Keywords: Biodegradable polymers; Vegetable fibers; Tubes; Poly(hydroxybutyrate) - PHB; Biodegradation in soil

1. Introduction

The synthetic polymers have a very large resistance to degradation, which makes the accumulation of these increasing in dumps, in addition, generate a exhaustion of the non-renewable source, such as petroleum. With increasing environmental concern throughout the world and an attempt to reduce the impact caused by polymeric materials new solutions began to be suggested. Some measures began to be taken to try to reduce this excessive amount of waste. Among them are the incineration, recycling, reuse and research directed to the development of biodegradable polymers1.

Polymers known as Poly(hydroxyalkanoates) - (PHAs) are a family of thermoplastic polymers most widely studied for application as biodegradable materials2,3. Among the most studied PHAs is the poly(hydroxybutyrate) - (PHB) homopolymer (Figure 1) that presents thermoplastic properties similar to isotactic polypropylene due to its crystallinity and melting point4.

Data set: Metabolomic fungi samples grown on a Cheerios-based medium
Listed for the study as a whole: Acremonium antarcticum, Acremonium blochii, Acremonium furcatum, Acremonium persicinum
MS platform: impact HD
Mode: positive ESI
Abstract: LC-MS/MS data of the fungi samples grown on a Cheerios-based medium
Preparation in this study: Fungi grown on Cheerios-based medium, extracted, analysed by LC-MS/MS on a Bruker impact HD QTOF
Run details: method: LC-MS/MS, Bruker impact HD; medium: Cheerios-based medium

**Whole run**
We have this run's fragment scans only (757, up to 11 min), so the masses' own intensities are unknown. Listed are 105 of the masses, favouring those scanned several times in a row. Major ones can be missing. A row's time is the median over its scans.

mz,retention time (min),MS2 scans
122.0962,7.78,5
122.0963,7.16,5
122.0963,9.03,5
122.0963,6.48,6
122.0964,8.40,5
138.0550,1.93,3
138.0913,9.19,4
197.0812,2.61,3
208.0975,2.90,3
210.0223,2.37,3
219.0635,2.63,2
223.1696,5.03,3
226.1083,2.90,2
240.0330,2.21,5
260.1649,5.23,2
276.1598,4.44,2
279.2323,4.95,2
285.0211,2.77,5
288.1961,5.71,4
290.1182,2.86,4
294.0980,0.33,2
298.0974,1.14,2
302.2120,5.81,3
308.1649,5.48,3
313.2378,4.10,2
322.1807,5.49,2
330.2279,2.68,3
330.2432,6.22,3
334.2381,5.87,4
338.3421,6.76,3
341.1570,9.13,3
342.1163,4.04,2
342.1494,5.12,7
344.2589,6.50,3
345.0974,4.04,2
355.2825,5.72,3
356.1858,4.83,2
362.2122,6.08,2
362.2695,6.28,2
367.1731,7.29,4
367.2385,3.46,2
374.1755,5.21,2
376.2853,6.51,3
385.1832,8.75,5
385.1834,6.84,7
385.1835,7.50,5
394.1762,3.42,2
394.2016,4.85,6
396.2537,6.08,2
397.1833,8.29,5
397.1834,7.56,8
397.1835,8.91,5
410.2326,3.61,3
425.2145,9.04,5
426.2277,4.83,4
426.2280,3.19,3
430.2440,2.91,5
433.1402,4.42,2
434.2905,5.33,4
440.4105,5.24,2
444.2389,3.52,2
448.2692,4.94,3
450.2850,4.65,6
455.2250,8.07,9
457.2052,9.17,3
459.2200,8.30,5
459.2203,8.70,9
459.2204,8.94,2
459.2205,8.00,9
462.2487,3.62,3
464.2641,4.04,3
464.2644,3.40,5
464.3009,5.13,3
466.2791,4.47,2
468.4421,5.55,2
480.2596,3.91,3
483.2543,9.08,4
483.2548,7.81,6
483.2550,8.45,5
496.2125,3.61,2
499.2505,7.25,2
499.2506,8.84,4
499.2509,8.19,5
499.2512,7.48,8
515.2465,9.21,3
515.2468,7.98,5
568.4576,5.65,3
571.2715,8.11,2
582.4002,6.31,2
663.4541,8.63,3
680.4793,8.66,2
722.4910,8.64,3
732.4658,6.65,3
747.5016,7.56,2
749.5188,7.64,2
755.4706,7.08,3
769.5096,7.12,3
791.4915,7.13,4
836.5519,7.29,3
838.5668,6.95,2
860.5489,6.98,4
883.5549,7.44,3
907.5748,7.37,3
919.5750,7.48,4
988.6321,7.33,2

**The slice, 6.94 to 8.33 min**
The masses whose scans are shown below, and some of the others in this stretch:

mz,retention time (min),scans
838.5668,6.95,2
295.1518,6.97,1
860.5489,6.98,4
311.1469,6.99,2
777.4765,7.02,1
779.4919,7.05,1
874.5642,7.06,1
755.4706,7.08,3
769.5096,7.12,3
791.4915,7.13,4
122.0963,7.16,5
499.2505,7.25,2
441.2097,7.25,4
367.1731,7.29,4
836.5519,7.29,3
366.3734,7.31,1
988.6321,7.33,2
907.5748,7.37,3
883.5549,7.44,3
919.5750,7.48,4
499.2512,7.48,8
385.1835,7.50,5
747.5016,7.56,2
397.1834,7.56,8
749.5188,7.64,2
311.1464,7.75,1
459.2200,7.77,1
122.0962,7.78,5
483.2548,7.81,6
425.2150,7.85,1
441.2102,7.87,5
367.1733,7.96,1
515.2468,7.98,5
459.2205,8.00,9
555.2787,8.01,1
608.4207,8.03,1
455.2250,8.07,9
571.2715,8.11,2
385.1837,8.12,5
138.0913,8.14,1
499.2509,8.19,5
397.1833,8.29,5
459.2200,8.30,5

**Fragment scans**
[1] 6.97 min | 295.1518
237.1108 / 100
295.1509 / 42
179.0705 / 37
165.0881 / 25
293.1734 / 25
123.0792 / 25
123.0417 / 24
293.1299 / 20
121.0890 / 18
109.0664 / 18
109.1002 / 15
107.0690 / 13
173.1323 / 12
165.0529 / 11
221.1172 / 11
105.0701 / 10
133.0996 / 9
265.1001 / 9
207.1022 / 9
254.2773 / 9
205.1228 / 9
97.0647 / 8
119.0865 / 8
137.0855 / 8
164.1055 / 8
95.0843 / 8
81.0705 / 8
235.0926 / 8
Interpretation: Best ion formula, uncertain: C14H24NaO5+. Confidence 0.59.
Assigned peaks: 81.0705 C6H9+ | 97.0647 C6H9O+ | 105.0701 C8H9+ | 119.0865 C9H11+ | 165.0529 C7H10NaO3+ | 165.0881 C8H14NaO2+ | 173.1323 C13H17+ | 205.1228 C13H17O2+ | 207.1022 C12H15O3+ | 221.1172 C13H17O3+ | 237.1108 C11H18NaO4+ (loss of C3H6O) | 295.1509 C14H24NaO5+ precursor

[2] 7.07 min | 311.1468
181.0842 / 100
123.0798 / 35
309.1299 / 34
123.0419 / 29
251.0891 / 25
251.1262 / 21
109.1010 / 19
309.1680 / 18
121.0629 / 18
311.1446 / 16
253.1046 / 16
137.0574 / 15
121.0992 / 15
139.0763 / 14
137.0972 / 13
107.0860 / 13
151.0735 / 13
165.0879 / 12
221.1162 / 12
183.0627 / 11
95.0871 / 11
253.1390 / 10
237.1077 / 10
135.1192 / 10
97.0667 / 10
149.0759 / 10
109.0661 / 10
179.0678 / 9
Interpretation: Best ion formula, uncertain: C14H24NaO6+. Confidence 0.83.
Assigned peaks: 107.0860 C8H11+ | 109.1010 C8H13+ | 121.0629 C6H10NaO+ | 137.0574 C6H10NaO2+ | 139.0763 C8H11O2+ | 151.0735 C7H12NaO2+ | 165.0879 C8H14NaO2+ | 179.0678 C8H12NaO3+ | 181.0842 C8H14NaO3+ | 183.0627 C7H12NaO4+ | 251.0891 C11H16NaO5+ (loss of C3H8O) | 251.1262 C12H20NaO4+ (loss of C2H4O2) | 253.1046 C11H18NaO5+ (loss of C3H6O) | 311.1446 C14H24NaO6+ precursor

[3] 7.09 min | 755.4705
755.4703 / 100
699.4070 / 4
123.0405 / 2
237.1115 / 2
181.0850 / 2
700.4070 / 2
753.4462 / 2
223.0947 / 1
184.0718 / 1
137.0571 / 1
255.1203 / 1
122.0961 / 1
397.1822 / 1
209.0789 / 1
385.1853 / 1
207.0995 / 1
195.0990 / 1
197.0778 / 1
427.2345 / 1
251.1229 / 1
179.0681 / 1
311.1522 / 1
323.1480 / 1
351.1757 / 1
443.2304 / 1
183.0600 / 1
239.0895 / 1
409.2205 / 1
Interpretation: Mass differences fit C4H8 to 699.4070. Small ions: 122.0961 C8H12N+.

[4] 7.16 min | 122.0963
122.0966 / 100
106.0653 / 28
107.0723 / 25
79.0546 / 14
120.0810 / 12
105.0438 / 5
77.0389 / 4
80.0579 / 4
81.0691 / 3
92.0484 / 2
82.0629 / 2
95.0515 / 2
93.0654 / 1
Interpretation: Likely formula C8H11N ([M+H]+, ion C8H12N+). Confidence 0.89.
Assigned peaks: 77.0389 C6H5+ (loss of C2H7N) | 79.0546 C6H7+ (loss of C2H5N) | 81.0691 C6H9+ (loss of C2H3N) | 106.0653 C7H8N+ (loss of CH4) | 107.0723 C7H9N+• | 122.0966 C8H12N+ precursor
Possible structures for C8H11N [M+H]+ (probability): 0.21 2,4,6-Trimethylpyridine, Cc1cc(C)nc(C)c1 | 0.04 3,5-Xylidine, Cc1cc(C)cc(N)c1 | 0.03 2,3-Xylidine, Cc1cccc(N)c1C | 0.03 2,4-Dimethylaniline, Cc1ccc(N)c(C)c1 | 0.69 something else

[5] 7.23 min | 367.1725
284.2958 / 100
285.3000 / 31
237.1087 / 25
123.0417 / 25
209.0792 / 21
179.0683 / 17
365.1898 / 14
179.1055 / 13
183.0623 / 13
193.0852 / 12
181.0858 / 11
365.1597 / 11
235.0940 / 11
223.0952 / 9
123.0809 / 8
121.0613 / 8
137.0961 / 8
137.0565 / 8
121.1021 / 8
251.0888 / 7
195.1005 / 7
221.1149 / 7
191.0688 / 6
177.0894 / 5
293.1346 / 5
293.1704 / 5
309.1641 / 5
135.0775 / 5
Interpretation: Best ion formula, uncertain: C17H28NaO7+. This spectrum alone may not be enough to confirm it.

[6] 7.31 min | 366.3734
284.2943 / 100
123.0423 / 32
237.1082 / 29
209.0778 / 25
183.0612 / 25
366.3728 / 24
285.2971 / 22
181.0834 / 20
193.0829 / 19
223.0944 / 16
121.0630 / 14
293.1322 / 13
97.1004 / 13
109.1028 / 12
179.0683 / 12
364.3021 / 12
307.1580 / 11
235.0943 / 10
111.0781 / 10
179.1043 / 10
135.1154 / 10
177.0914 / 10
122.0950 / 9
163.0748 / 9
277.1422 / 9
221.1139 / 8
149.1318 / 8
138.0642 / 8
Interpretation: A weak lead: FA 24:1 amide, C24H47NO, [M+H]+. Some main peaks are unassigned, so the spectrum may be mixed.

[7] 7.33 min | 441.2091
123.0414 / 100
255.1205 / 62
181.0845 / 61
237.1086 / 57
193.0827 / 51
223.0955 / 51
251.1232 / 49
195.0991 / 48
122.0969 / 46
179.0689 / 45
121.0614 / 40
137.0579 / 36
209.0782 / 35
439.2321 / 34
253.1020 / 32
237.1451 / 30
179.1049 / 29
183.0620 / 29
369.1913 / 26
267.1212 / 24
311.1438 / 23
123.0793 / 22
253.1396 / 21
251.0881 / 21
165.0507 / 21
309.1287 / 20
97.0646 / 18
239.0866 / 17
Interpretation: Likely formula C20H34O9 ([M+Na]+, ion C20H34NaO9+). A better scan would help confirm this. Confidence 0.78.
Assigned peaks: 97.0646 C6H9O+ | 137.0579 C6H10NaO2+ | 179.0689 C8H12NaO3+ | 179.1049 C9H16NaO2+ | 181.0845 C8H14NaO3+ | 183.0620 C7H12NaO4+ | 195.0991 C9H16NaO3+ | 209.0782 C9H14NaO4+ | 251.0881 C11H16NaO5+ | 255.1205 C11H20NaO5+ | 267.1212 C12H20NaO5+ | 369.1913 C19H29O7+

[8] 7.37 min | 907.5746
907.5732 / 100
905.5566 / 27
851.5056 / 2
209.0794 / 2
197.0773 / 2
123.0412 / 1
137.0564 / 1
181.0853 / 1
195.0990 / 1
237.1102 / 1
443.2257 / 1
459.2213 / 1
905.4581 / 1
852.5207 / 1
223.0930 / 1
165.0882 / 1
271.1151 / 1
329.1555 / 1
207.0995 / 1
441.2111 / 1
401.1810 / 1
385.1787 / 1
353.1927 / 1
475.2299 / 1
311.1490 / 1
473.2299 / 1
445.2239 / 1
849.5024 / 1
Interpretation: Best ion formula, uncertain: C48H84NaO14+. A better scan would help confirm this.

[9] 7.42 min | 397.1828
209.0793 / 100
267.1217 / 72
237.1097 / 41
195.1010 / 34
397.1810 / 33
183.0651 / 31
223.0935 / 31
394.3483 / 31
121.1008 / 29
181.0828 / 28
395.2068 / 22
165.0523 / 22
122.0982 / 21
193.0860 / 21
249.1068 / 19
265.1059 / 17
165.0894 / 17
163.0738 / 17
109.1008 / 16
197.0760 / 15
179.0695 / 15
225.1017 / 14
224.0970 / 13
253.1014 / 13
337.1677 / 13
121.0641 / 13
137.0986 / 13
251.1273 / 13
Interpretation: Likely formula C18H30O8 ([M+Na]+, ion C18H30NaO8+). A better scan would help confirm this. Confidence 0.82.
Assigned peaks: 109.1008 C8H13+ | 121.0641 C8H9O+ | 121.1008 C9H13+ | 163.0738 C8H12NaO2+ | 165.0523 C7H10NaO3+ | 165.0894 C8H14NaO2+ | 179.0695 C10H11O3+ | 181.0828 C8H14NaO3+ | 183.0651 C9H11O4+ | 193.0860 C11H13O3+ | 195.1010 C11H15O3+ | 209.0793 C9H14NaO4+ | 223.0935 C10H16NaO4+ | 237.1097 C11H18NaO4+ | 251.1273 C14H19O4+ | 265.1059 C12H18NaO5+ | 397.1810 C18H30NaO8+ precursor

Figure 1 Poly(hydroxybutyrate) chemical structure3

The biodegradation process is a biological activity of living organisms to decompose the complex structure of organic compounds to nontoxic products with lower molecular weights. The end products of the biodegradation process can be used as an energy and nutritional source for anabolism of non-producing organisms. The biodegradation of polyhydroxyalkanoates (PHAs) takes place either under anaerobic conditions to produce carbon dioxide (CO2), water (H2O) and methane or under aerobic conditions to produce CO2 and H2O5.